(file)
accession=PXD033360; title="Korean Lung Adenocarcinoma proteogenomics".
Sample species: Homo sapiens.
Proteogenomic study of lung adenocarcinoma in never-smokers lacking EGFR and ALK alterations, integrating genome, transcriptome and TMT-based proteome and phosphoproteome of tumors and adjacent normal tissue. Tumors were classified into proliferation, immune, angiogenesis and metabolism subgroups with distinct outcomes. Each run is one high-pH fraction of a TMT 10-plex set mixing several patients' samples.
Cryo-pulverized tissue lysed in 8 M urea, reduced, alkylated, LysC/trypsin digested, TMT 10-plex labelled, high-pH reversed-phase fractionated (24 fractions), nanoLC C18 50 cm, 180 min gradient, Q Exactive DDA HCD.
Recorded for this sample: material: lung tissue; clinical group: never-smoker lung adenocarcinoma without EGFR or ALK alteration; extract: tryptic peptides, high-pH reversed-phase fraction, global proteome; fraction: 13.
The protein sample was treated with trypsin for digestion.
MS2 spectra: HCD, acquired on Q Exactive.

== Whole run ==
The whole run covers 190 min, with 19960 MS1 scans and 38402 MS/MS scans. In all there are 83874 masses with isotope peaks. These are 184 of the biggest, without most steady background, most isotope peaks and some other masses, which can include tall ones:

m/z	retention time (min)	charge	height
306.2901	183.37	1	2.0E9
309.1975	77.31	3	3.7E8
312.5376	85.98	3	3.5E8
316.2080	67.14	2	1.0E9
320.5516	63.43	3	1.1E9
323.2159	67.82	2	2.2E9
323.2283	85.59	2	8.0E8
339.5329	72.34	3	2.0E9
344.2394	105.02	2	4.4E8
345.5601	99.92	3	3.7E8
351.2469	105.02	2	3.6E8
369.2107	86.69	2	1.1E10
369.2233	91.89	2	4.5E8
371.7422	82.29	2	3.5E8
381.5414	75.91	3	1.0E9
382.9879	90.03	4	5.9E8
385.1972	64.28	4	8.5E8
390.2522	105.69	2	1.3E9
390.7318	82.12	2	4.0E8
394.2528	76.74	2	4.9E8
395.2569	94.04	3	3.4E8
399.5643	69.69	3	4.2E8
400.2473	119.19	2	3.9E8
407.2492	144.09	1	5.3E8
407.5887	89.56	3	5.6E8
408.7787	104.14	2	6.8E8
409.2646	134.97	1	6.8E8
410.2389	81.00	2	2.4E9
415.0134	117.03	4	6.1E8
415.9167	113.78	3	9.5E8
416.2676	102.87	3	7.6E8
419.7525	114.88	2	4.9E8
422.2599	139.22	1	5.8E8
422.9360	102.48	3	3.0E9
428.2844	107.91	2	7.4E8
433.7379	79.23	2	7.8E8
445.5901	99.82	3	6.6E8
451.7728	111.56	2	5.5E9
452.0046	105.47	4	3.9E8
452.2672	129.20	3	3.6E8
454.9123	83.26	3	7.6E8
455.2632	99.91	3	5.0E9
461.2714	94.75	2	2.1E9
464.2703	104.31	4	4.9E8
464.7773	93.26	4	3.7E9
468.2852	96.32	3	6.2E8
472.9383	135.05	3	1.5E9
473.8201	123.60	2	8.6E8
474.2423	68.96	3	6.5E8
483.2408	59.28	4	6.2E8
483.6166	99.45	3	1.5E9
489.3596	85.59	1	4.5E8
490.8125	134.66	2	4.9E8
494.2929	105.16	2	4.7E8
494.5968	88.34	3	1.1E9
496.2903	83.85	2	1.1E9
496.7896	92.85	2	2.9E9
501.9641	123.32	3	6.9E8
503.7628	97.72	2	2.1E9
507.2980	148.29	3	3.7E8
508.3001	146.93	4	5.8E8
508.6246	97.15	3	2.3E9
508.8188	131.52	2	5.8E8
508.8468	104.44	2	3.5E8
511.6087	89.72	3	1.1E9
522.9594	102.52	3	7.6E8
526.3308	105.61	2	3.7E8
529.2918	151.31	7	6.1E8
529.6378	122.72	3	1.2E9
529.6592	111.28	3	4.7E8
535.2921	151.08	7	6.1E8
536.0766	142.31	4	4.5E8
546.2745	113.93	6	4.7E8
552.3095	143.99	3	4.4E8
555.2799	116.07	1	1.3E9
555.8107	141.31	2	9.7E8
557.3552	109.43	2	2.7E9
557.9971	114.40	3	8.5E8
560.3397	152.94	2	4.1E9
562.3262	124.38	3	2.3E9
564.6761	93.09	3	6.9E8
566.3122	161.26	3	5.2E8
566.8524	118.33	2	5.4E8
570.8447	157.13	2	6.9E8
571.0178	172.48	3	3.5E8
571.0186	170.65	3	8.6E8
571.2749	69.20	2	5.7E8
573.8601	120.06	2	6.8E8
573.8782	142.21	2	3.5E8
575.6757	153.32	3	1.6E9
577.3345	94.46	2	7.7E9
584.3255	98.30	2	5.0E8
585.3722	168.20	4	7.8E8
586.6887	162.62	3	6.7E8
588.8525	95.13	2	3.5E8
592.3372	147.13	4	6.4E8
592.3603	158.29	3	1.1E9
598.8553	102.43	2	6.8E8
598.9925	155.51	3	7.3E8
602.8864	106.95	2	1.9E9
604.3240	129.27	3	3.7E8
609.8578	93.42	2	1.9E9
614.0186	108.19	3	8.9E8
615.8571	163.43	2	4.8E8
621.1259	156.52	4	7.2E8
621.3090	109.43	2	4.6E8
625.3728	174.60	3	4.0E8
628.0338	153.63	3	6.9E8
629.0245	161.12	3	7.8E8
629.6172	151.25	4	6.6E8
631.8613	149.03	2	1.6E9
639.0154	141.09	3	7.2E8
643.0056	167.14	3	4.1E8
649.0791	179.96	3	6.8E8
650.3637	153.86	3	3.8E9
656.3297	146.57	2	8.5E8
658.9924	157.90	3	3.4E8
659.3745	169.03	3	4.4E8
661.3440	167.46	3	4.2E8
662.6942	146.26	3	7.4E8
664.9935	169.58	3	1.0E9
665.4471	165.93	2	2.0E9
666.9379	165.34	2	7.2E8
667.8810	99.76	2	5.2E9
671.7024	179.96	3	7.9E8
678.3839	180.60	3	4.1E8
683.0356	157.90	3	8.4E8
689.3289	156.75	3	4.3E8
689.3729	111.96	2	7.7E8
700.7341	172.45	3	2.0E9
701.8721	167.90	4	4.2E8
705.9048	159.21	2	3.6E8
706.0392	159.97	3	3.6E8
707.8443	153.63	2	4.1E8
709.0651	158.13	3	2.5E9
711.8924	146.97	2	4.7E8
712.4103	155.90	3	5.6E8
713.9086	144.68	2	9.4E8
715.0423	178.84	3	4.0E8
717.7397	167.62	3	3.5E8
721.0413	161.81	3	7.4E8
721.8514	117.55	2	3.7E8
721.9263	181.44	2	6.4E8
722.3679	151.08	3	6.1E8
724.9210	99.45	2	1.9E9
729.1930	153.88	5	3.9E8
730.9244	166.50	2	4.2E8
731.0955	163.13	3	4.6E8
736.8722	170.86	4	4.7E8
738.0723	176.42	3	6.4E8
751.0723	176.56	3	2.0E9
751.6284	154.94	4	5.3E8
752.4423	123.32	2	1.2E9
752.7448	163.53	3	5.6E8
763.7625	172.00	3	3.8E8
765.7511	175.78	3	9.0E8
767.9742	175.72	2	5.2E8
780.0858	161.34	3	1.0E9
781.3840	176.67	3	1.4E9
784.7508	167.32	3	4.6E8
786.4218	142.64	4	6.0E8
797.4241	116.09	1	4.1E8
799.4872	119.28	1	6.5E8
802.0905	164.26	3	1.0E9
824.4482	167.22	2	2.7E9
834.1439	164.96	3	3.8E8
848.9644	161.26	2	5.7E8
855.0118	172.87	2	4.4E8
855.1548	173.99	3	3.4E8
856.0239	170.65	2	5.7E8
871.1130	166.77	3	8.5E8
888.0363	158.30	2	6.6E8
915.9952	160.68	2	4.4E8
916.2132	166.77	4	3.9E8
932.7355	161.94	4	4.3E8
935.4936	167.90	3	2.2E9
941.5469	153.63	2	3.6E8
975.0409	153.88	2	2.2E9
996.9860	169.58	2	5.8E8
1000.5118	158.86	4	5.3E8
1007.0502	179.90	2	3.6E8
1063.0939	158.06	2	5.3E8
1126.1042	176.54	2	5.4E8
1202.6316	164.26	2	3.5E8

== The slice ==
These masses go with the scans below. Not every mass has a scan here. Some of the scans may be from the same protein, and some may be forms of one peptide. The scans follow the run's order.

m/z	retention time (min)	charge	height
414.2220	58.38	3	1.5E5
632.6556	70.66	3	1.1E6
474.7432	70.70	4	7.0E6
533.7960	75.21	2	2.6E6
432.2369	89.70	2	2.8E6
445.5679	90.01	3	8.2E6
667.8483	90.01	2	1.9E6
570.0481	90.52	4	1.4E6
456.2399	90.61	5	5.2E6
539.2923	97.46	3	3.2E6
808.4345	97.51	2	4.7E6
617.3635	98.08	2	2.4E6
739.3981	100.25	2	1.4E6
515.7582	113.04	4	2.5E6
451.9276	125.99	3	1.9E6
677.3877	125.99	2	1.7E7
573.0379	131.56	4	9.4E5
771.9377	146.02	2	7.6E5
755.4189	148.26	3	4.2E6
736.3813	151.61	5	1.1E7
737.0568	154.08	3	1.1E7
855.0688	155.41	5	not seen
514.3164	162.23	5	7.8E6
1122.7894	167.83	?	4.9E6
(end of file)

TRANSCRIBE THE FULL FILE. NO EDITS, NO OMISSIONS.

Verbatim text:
accession=PXD033360; title="Korean Lung Adenocarcinoma proteogenomics".
Sample species: Homo sapiens.
Proteogenomic study of lung adenocarcinoma in never-smokers lacking EGFR and ALK alterations, integrating genome, transcriptome and TMT-based proteome and phosphoproteome of tumors and adjacent normal tissue. Tumors were classified into proliferation, immune, angiogenesis and metabolism subgroups with distinct outcomes. Each run is one high-pH fraction of a TMT 10-plex set mixing several patients' samples.
Cryo-pulverized tissue lysed in 8 M urea, reduced, alkylated, LysC/trypsin digested, TMT 10-plex labelled, high-pH reversed-phase fractionated (24 fractions), nanoLC C18 50 cm, 180 min gradient, Q Exactive DDA HCD.
Recorded for this sample: material: lung tissue; clinical group: never-smoker lung adenocarcinoma without EGFR or ALK alteration; extract: tryptic peptides, high-pH reversed-phase fraction, global proteome; fraction: 13.
The protein sample was treated with trypsin for digestion.
MS2 spectra: HCD, acquired on Q Exactive.

== Whole run ==
The whole run covers 190 min, with 19960 MS1 scans and 38402 MS/MS scans. In all there are 83874 masses with isotope peaks. These are 184 of the biggest, without most steady background, most isotope peaks and some other masses, which can include tall ones:

m/z	retention time (min)	charge	height
306.2901	183.37	1	2.0E9
309.1975	77.31	3	3.7E8
312.5376	85.98	3	3.5E8
316.2080	67.14	2	1.0E9
320.5516	63.43	3	1.1E9
323.2159	67.82	2	2.2E9
323.2283	85.59	2	8.0E8
339.5329	72.34	3	2.0E9
344.2394	105.02	2	4.4E8
345.5601	99.92	3	3.7E8
351.2469	105.02	2	3.6E8
369.2107	86.69	2	1.1E10
369.2233	91.89	2	4.5E8
371.7422	82.29	2	3.5E8
381.5414	75.91	3	1.0E9
382.9879	90.03	4	5.9E8
385.1972	64.28	4	8.5E8
390.2522	105.69	2	1.3E9
390.7318	82.12	2	4.0E8
394.2528	76.74	2	4.9E8
395.2569	94.04	3	3.4E8
399.5643	69.69	3	4.2E8
400.2473	119.19	2	3.9E8
407.2492	144.09	1	5.3E8
407.5887	89.56	3	5.6E8
408.7787	104.14	2	6.8E8
409.2646	134.97	1	6.8E8
410.2389	81.00	2	2.4E9
415.0134	117.03	4	6.1E8
415.9167	113.78	3	9.5E8
416.2676	102.87	3	7.6E8
419.7525	114.88	2	4.9E8
422.2599	139.22	1	5.8E8
422.9360	102.48	3	3.0E9
428.2844	107.91	2	7.4E8
433.7379	79.23	2	7.8E8
445.5901	99.82	3	6.6E8
451.7728	111.56	2	5.5E9
452.0046	105.47	4	3.9E8
452.2672	129.20	3	3.6E8
454.9123	83.26	3	7.6E8
455.2632	99.91	3	5.0E9
461.2714	94.75	2	2.1E9
464.2703	104.31	4	4.9E8
464.7773	93.26	4	3.7E9
468.2852	96.32	3	6.2E8
472.9383	135.05	3	1.5E9
473.8201	123.60	2	8.6E8
474.2423	68.96	3	6.5E8
483.2408	59.28	4	6.2E8
483.6166	99.45	3	1.5E9
489.3596	85.59	1	4.5E8
490.8125	134.66	2	4.9E8
494.2929	105.16	2	4.7E8
494.5968	88.34	3	1.1E9
496.2903	83.85	2	1.1E9
496.7896	92.85	2	2.9E9
501.9641	123.32	3	6.9E8
503.7628	97.72	2	2.1E9
507.2980	148.29	3	3.7E8
508.3001	146.93	4	5.8E8
508.6246	97.15	3	2.3E9
508.8188	131.52	2	5.8E8
508.8468	104.44	2	3.5E8
511.6087	89.72	3	1.1E9
522.9594	102.52	3	7.6E8
526.3308	105.61	2	3.7E8
529.2918	151.31	7	6.1E8
529.6378	122.72	3	1.2E9
529.6592	111.28	3	4.7E8
535.2921	151.08	7	6.1E8
536.0766	142.31	4	4.5E8
546.2745	113.93	6	4.7E8
552.3095	143.99	3	4.4E8
555.2799	116.07	1	1.3E9
555.8107	141.31	2	9.7E8
557.3552	109.43	2	2.7E9
557.9971	114.40	3	8.5E8
560.3397	152.94	2	4.1E9
562.3262	124.38	3	2.3E9
564.6761	93.09	3	6.9E8
566.3122	161.26	3	5.2E8
566.8524	118.33	2	5.4E8
570.8447	157.13	2	6.9E8
571.0178	172.48	3	3.5E8
571.0186	170.65	3	8.6E8
571.2749	69.20	2	5.7E8
573.8601	120.06	2	6.8E8
573.8782	142.21	2	3.5E8
575.6757	153.32	3	1.6E9
577.3345	94.46	2	7.7E9
584.3255	98.30	2	5.0E8
585.3722	168.20	4	7.8E8
586.6887	162.62	3	6.7E8
588.8525	95.13	2	3.5E8
592.3372	147.13	4	6.4E8
592.3603	158.29	3	1.1E9
598.8553	102.43	2	6.8E8
598.9925	155.51	3	7.3E8
602.8864	106.95	2	1.9E9
604.3240	129.27	3	3.7E8
609.8578	93.42	2	1.9E9
614.0186	108.19	3	8.9E8
615.8571	163.43	2	4.8E8
621.1259	156.52	4	7.2E8
621.3090	109.43	2	4.6E8
625.3728	174.60	3	4.0E8
628.0338	153.63	3	6.9E8
629.0245	161.12	3	7.8E8
629.6172	151.25	4	6.6E8
631.8613	149.03	2	1.6E9
639.0154	141.09	3	7.2E8
643.0056	167.14	3	4.1E8
649.0791	179.96	3	6.8E8
650.3637	153.86	3	3.8E9
656.3297	146.57	2	8.5E8
658.9924	157.90	3	3.4E8
659.3745	169.03	3	4.4E8
661.3440	167.46	3	4.2E8
662.6942	146.26	3	7.4E8
664.9935	169.58	3	1.0E9
665.4471	165.93	2	2.0E9
666.9379	165.34	2	7.2E8
667.8810	99.76	2	5.2E9
671.7024	179.96	3	7.9E8
678.3839	180.60	3	4.1E8
683.0356	157.90	3	8.4E8
689.3289	156.75	3	4.3E8
689.3729	111.96	2	7.7E8
700.7341	172.45	3	2.0E9
701.8721	167.90	4	4.2E8
705.9048	159.21	2	3.6E8
706.0392	159.97	3	3.6E8
707.8443	153.63	2	4.1E8
709.0651	158.13	3	2.5E9
711.8924	146.97	2	4.7E8
712.4103	155.90	3	5.6E8
713.9086	144.68	2	9.4E8
715.0423	178.84	3	4.0E8
717.7397	167.62	3	3.5E8
721.0413	161.81	3	7.4E8
721.8514	117.55	2	3.7E8
721.9263	181.44	2	6.4E8
722.3679	151.08	3	6.1E8
724.9210	99.45	2	1.9E9
729.1930	153.88	5	3.9E8
730.9244	166.50	2	4.2E8
731.0955	163.13	3	4.6E8
736.8722	170.86	4	4.7E8
738.0723	176.42	3	6.4E8
751.0723	176.56	3	2.0E9
751.6284	154.94	4	5.3E8
752.4423	123.32	2	1.2E9
752.7448	163.53	3	5.6E8
763.7625	172.00	3	3.8E8
765.7511	175.78	3	9.0E8
767.9742	175.72	2	5.2E8
780.0858	161.34	3	1.0E9
781.3840	176.67	3	1.4E9
784.7508	167.32	3	4.6E8
786.4218	142.64	4	6.0E8
797.4241	116.09	1	4.1E8
799.4872	119.28	1	6.5E8
802.0905	164.26	3	1.0E9
824.4482	167.22	2	2.7E9
834.1439	164.96	3	3.8E8
848.9644	161.26	2	5.7E8
855.0118	172.87	2	4.4E8
855.1548	173.99	3	3.4E8
856.0239	170.65	2	5.7E8
871.1130	166.77	3	8.5E8
888.0363	158.30	2	6.6E8
915.9952	160.68	2	4.4E8
916.2132	166.77	4	3.9E8
932.7355	161.94	4	4.3E8
935.4936	167.90	3	2.2E9
941.5469	153.63	2	3.6E8
975.0409	153.88	2	2.2E9
996.9860	169.58	2	5.8E8
1000.5118	158.86	4	5.3E8
1007.0502	179.90	2	3.6E8
1063.0939	158.06	2	5.3E8
1126.1042	176.54	2	5.4E8
1202.6316	164.26	2	3.5E8

== The slice ==
These masses go with the scans below. Not every mass has a scan here. Some of the scans may be from the same protein, and some may be forms of one peptide. The scans follow the run's order.

m/z	retention time (min)	charge	height
414.2220	58.38	3	1.5E5
632.6556	70.66	3	1.1E6
474.7432	70.70	4	7.0E6
533.7960	75.21	2	2.6E6
432.2369	89.70	2	2.8E6
445.5679	90.01	3	8.2E6
667.8483	90.01	2	1.9E6
570.0481	90.52	4	1.4E6
456.2399	90.61	5	5.2E6
539.2923	97.46	3	3.2E6
808.4345	97.51	2	4.7E6
617.3635	98.08	2	2.4E6
739.3981	100.25	2	1.4E6
515.7582	113.04	4	2.5E6
451.9276	125.99	3	1.9E6
677.3877	125.99	2	1.7E7
573.0379	131.56	4	9.4E5
771.9377	146.02	2	7.6E5
755.4189	148.26	3	4.2E6
736.3813	151.61	5	1.1E7
737.0568	154.08	3	1.1E7
855.0688	155.41	5	not seen
514.3164	162.23	5	7.8E6
1122.7894	167.83	?	4.9E6